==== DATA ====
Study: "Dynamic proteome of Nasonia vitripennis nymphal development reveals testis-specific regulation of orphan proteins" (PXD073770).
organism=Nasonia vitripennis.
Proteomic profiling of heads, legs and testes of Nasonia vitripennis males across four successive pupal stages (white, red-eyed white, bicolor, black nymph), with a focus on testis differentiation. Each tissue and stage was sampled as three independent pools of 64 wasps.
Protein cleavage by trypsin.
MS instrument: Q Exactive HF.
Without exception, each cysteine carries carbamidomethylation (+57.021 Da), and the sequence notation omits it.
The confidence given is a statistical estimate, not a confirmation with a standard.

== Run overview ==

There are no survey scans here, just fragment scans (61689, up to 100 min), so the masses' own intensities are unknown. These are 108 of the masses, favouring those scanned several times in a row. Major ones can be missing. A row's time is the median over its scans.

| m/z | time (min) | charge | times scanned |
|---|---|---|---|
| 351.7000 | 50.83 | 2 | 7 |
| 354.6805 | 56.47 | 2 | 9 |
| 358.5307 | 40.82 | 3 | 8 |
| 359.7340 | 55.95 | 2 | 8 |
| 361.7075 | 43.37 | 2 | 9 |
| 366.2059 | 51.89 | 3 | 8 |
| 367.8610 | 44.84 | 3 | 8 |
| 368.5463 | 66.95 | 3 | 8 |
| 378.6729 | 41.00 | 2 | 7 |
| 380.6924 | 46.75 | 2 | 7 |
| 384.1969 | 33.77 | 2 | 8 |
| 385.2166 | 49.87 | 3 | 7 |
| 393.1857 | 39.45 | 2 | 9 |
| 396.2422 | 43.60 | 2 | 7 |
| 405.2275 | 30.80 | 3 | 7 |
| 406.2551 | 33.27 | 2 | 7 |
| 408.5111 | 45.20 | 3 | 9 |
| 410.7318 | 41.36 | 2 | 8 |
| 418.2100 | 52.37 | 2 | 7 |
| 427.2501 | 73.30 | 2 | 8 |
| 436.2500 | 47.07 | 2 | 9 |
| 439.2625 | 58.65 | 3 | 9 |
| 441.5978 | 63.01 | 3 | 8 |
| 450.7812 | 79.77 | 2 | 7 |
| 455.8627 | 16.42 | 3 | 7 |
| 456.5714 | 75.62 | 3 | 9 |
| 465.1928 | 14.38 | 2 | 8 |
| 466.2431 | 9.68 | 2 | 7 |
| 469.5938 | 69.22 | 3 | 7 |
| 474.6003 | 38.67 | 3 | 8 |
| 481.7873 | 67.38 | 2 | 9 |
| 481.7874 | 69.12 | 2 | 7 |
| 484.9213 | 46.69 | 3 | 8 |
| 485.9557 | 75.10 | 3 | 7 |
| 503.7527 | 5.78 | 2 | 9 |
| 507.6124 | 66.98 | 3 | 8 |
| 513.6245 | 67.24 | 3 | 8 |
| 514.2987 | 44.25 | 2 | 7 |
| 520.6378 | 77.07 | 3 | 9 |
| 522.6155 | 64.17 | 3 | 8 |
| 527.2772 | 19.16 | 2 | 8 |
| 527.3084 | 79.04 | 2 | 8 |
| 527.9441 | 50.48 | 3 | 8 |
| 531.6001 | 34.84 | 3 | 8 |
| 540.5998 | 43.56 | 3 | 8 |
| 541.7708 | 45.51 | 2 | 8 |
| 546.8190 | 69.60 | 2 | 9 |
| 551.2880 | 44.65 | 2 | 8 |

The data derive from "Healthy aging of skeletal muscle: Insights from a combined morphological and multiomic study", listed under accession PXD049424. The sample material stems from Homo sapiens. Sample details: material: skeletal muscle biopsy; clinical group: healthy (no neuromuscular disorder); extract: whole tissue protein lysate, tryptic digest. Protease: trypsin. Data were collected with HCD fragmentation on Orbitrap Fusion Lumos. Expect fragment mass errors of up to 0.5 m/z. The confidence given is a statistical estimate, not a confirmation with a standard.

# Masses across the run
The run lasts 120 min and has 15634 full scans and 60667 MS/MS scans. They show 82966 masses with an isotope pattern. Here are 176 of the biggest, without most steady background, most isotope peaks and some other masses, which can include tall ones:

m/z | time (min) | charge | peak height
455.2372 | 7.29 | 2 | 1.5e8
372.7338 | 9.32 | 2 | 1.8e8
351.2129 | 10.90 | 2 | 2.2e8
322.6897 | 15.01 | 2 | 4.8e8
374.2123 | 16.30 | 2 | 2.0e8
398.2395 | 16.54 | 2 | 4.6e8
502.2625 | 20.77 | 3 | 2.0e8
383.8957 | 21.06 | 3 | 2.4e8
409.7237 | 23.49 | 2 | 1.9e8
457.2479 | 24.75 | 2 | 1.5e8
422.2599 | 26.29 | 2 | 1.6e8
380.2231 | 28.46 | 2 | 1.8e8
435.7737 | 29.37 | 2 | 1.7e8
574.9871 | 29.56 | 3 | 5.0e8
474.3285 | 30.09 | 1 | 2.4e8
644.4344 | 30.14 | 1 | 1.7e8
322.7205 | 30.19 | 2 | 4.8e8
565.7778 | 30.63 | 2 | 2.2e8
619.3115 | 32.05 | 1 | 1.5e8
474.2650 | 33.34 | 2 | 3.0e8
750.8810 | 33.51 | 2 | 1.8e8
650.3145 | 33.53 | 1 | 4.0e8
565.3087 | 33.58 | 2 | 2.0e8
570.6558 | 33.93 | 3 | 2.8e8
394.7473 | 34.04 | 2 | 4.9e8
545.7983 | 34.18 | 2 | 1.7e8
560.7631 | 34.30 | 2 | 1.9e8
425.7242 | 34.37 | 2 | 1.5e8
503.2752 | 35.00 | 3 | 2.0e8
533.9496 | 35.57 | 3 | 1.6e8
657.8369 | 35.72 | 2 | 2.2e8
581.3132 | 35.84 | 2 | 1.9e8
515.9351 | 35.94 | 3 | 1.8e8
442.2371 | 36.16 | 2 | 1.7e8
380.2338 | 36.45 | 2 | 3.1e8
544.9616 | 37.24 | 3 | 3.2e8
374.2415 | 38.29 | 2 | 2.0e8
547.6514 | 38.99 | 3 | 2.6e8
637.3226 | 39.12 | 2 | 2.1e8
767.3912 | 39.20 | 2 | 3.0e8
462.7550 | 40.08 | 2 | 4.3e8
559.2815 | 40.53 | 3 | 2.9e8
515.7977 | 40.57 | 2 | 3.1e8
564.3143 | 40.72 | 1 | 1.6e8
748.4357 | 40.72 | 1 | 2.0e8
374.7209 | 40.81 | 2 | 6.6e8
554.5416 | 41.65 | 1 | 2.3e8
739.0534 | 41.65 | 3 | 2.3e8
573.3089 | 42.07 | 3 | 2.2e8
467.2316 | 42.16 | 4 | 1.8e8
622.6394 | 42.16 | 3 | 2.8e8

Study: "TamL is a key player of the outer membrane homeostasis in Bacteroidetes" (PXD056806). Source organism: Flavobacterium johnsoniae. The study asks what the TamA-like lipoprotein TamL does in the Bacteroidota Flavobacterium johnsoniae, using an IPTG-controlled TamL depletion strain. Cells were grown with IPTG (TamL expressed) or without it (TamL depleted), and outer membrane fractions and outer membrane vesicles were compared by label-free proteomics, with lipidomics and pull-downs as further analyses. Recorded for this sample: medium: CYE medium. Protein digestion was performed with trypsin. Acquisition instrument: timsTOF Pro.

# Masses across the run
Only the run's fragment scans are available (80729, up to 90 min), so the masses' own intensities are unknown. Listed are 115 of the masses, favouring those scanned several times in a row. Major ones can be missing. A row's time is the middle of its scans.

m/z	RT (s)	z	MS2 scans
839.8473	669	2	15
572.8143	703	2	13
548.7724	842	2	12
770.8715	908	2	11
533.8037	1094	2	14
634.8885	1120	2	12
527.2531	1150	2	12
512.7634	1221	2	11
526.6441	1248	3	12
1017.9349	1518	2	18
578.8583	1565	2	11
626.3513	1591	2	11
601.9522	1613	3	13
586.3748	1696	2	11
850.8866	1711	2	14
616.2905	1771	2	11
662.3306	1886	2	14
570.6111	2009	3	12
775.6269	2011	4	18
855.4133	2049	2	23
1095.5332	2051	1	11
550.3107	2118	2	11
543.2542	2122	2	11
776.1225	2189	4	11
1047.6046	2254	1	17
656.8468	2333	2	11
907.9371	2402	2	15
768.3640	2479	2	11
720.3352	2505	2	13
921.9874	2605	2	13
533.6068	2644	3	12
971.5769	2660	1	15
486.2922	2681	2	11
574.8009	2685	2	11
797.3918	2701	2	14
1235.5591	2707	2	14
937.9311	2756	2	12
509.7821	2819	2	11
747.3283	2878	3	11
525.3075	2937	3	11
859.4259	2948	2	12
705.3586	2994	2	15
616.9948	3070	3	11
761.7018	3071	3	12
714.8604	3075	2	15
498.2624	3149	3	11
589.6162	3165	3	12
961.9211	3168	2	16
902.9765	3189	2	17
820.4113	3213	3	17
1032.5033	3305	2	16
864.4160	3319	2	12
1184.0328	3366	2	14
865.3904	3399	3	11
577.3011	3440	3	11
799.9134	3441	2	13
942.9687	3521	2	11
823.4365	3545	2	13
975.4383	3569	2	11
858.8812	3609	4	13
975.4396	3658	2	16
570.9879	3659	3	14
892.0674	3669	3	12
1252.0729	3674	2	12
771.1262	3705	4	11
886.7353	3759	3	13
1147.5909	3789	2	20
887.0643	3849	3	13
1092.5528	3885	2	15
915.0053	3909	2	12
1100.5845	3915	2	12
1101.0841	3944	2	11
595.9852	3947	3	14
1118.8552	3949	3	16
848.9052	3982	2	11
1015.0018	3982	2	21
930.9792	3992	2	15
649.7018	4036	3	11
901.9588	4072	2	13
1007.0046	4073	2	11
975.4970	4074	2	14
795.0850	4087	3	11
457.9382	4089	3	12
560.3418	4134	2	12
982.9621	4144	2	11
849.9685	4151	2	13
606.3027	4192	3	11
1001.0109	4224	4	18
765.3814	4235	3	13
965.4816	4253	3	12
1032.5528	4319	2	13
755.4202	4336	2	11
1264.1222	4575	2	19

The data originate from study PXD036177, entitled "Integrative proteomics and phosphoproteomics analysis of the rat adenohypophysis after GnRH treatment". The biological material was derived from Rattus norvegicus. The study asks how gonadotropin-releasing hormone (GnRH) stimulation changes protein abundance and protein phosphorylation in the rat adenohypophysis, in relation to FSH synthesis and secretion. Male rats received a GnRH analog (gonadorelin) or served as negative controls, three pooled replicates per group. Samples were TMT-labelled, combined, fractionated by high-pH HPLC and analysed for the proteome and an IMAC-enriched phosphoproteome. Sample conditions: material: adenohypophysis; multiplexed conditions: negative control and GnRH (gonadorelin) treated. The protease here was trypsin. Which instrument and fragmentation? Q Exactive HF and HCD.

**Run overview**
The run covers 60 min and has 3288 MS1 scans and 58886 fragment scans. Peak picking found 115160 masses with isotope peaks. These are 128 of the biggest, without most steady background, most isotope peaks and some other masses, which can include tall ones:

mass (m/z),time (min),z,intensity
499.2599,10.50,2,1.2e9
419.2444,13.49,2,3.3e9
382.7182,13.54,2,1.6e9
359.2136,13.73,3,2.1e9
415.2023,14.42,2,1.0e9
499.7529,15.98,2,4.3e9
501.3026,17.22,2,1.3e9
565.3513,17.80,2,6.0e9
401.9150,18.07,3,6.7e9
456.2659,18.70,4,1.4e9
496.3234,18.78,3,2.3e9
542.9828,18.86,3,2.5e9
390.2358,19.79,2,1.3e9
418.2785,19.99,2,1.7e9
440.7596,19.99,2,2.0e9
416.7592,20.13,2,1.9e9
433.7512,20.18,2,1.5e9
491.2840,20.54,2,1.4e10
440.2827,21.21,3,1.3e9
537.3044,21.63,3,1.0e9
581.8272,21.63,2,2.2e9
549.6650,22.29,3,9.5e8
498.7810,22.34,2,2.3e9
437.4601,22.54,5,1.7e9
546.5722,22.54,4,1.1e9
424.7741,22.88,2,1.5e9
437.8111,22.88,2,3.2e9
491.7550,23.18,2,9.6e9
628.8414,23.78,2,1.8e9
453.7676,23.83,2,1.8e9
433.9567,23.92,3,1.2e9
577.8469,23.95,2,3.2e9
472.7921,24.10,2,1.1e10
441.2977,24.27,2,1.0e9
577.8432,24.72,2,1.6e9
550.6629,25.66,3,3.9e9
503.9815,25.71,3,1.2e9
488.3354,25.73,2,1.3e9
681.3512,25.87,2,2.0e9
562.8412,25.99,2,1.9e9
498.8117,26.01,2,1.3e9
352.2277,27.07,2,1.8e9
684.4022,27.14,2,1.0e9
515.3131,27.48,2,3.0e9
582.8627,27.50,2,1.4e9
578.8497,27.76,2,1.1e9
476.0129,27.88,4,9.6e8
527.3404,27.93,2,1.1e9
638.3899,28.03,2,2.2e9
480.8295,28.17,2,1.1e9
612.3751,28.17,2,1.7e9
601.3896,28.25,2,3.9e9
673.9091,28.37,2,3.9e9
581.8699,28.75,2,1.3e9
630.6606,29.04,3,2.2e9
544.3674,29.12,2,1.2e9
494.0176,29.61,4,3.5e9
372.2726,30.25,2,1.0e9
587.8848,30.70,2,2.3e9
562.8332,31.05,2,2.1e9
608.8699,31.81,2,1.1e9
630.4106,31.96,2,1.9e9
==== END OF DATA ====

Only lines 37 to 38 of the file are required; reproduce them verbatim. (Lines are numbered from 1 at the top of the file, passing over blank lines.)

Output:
| 456.5714 | 75.62 | 3 | 9 |
| 465.1928 | 14.38 | 2 | 8 |